By the numbers: Chinese funding has helped make the real estate industry 17% of Florida’s overall GDP, equaling $244 billion in revenue, and generating about 20% of Florida’s tax revenue overall.
The Bloomberg article includes a graphic illustrating how the law makes most of Miami-Dade and Broward Counties off-limits to any Chinese real estate financing or ownership.
The money for new developments has been drying up as Chinese investors are afraid of running afoul of the governor’s law.
Real estate developers and financiers have been afraid to stand up to the governor based on what he’s done to Disney for defying him in the past. Instead, they’re resorting to lobbying the legislature as an end-run around the governor who could be a lame duck if his presidential run is cut short.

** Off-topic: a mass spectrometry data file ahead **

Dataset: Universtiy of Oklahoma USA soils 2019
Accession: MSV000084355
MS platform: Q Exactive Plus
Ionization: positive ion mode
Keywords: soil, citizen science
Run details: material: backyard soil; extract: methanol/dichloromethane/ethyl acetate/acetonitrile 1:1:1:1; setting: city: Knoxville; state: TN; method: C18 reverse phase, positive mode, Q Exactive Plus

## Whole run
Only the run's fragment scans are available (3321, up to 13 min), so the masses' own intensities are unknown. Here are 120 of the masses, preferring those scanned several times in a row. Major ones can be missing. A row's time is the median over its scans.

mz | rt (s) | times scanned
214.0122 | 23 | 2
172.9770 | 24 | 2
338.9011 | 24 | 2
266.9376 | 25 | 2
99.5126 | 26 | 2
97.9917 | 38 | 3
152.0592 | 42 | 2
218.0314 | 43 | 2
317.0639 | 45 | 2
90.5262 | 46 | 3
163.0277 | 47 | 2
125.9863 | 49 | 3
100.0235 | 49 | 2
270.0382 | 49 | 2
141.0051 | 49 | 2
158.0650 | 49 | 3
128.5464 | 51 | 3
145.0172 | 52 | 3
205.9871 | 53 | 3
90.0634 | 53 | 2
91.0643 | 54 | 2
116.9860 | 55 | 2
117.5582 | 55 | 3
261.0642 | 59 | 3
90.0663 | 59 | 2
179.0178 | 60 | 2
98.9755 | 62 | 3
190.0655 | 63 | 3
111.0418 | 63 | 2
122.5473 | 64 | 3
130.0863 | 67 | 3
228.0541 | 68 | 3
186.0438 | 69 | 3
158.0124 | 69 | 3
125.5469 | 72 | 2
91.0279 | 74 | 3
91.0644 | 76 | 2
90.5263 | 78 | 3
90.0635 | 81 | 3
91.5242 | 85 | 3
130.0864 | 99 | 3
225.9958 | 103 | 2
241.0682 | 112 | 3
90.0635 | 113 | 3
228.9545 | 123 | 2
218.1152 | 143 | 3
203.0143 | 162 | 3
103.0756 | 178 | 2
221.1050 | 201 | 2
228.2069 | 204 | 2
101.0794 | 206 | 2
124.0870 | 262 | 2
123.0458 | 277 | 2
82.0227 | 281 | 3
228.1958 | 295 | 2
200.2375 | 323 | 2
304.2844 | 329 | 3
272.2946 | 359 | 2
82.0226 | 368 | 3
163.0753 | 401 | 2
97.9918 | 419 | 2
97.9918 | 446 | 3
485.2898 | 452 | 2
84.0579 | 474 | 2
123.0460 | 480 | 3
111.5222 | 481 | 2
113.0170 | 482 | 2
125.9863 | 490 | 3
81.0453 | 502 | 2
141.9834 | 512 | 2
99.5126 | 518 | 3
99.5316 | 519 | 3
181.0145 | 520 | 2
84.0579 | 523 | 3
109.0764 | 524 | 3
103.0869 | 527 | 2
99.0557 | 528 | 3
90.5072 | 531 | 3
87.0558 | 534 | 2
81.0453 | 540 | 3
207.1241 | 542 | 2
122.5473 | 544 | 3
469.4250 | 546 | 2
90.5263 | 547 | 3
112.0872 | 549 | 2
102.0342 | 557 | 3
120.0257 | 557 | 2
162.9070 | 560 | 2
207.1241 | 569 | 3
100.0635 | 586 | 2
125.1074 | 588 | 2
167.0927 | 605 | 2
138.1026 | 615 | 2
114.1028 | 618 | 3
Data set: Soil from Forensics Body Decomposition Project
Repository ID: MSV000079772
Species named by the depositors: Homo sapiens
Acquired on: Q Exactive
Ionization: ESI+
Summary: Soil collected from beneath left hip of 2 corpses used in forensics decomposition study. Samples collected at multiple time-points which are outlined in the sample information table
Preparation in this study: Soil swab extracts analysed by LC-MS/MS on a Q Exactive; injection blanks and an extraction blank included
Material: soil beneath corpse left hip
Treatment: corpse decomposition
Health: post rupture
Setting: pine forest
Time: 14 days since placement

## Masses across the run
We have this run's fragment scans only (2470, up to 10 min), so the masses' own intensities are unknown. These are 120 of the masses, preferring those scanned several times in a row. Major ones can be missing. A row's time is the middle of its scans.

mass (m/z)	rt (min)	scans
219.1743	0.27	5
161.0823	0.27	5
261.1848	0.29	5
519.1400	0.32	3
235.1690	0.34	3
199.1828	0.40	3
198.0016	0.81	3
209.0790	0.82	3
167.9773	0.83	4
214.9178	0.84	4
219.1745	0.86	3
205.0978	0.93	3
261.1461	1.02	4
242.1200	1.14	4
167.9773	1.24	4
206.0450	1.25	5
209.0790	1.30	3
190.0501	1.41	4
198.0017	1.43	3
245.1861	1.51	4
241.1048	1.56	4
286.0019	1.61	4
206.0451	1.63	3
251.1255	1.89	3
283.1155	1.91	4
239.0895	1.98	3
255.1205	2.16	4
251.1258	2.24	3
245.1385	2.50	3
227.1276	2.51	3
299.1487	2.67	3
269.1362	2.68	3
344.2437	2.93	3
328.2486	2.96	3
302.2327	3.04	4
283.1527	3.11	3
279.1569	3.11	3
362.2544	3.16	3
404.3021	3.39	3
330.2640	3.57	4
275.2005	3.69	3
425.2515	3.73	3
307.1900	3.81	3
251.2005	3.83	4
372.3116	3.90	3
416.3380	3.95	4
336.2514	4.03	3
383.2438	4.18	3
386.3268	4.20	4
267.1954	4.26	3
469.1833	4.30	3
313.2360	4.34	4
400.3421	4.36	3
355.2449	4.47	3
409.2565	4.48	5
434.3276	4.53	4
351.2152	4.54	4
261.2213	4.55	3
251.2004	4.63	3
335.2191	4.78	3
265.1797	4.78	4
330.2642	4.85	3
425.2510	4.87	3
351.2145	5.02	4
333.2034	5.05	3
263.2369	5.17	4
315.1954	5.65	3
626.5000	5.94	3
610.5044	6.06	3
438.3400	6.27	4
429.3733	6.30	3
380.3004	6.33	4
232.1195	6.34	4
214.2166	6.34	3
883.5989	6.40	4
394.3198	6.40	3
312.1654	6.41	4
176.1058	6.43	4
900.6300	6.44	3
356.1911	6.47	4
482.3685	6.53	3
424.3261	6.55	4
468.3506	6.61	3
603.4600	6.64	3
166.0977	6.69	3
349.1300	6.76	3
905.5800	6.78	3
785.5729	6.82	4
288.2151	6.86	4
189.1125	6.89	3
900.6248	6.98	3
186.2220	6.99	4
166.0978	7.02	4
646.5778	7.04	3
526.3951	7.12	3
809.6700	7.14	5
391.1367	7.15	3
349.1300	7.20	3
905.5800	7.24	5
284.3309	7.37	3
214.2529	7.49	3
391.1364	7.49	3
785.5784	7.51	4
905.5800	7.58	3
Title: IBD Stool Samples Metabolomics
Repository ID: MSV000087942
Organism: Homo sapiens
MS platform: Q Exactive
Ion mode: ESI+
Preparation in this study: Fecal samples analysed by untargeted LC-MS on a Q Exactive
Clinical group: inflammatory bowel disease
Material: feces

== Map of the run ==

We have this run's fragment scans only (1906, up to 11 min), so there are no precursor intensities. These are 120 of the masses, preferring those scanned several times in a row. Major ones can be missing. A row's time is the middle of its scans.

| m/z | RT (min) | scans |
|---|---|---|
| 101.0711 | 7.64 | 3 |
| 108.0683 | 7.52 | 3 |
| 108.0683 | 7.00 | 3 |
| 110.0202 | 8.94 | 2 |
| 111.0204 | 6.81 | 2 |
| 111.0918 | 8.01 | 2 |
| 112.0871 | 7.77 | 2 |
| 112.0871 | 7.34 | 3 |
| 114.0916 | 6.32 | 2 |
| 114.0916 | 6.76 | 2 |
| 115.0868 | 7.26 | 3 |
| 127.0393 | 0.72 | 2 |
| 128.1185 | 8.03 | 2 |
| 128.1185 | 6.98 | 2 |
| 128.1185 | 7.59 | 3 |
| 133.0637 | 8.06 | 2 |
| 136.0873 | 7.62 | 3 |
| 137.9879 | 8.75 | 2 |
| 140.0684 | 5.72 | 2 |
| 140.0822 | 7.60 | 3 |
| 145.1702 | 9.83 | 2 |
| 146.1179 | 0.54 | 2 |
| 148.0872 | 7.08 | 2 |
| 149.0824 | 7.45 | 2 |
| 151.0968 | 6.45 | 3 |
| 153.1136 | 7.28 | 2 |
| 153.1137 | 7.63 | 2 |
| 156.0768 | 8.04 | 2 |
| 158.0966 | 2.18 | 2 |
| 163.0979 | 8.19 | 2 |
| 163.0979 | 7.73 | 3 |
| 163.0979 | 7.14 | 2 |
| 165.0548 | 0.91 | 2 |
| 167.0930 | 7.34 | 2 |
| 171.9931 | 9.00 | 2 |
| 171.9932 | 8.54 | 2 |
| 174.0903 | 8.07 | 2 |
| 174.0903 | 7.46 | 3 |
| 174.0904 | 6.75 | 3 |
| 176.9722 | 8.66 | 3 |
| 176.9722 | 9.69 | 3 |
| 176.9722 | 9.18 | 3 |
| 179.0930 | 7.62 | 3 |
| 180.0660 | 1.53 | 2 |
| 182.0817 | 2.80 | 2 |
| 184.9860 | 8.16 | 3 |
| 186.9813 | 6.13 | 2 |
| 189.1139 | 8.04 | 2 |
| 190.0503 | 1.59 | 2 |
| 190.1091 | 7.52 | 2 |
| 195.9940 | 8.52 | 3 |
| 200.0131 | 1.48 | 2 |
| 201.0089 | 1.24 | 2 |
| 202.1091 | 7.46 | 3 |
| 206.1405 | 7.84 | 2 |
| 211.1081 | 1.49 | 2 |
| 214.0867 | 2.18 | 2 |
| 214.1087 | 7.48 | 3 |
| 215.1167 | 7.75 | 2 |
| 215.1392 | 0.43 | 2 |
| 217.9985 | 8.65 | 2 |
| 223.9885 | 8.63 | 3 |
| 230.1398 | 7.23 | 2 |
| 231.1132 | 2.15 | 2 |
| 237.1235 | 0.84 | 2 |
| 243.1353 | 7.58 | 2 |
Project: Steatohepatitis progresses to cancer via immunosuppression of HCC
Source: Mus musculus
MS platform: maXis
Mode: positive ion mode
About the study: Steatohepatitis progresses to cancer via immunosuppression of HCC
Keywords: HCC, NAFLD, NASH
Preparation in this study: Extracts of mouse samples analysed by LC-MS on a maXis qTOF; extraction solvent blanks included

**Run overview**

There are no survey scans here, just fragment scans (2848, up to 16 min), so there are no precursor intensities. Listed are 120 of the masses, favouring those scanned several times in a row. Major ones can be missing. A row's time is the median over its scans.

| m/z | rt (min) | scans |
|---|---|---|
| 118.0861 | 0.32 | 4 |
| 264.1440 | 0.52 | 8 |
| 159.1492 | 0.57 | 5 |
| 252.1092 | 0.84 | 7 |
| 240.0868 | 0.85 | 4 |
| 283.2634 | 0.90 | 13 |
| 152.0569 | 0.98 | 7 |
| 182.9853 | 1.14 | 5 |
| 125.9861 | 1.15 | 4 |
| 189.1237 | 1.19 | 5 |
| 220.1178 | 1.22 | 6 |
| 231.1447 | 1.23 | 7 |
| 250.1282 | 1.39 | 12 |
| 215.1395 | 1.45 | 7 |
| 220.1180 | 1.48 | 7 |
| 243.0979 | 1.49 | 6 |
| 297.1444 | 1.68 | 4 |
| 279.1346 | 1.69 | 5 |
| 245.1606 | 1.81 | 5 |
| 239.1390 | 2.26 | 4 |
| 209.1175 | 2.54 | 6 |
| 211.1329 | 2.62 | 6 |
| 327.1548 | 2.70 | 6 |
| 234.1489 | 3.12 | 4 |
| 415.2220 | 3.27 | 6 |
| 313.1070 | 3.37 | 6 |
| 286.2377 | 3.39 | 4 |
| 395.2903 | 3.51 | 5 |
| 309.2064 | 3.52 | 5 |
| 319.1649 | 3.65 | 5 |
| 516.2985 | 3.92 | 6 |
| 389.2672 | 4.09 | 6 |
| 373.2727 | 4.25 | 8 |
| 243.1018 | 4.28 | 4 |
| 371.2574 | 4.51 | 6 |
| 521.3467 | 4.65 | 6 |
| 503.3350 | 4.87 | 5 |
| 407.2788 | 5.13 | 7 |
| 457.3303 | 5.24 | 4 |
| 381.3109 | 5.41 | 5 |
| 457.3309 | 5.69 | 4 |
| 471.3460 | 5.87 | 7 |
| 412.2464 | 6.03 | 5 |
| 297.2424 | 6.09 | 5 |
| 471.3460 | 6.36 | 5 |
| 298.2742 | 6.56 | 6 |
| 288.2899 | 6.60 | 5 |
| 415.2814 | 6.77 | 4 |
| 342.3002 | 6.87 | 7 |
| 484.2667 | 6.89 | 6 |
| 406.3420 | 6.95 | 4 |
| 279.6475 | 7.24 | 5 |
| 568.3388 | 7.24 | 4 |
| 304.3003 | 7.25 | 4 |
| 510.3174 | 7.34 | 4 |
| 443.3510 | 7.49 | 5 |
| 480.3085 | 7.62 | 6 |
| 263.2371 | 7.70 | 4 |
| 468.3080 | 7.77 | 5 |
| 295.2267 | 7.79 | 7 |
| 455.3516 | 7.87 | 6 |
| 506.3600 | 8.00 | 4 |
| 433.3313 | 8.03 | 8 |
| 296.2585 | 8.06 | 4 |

What’s next: In addition to lobbying to knee-cap the statute, the U.S. Department of Justice says the law is unconstitutional, and the ACLU is mounting a legal challenge.
The bottom line: With high-interest rates and an epidemic of vacancies in commercial real estate, China and other foreign nations provided a source of cheap financing. The law—at least as it’s written now—risks damaging the real estate industry and the overall Florida economy unless the lobbying efforts or the court cases can whittle it down to be more reasonable.
2. “Heir Law” Protects Inheritance Rights
As of 2020, Florida requires that (1) all heirs receive notice of an intent to sell or split their property, and (2) all sales or partitions of heir property involve an independent appraisal of the land.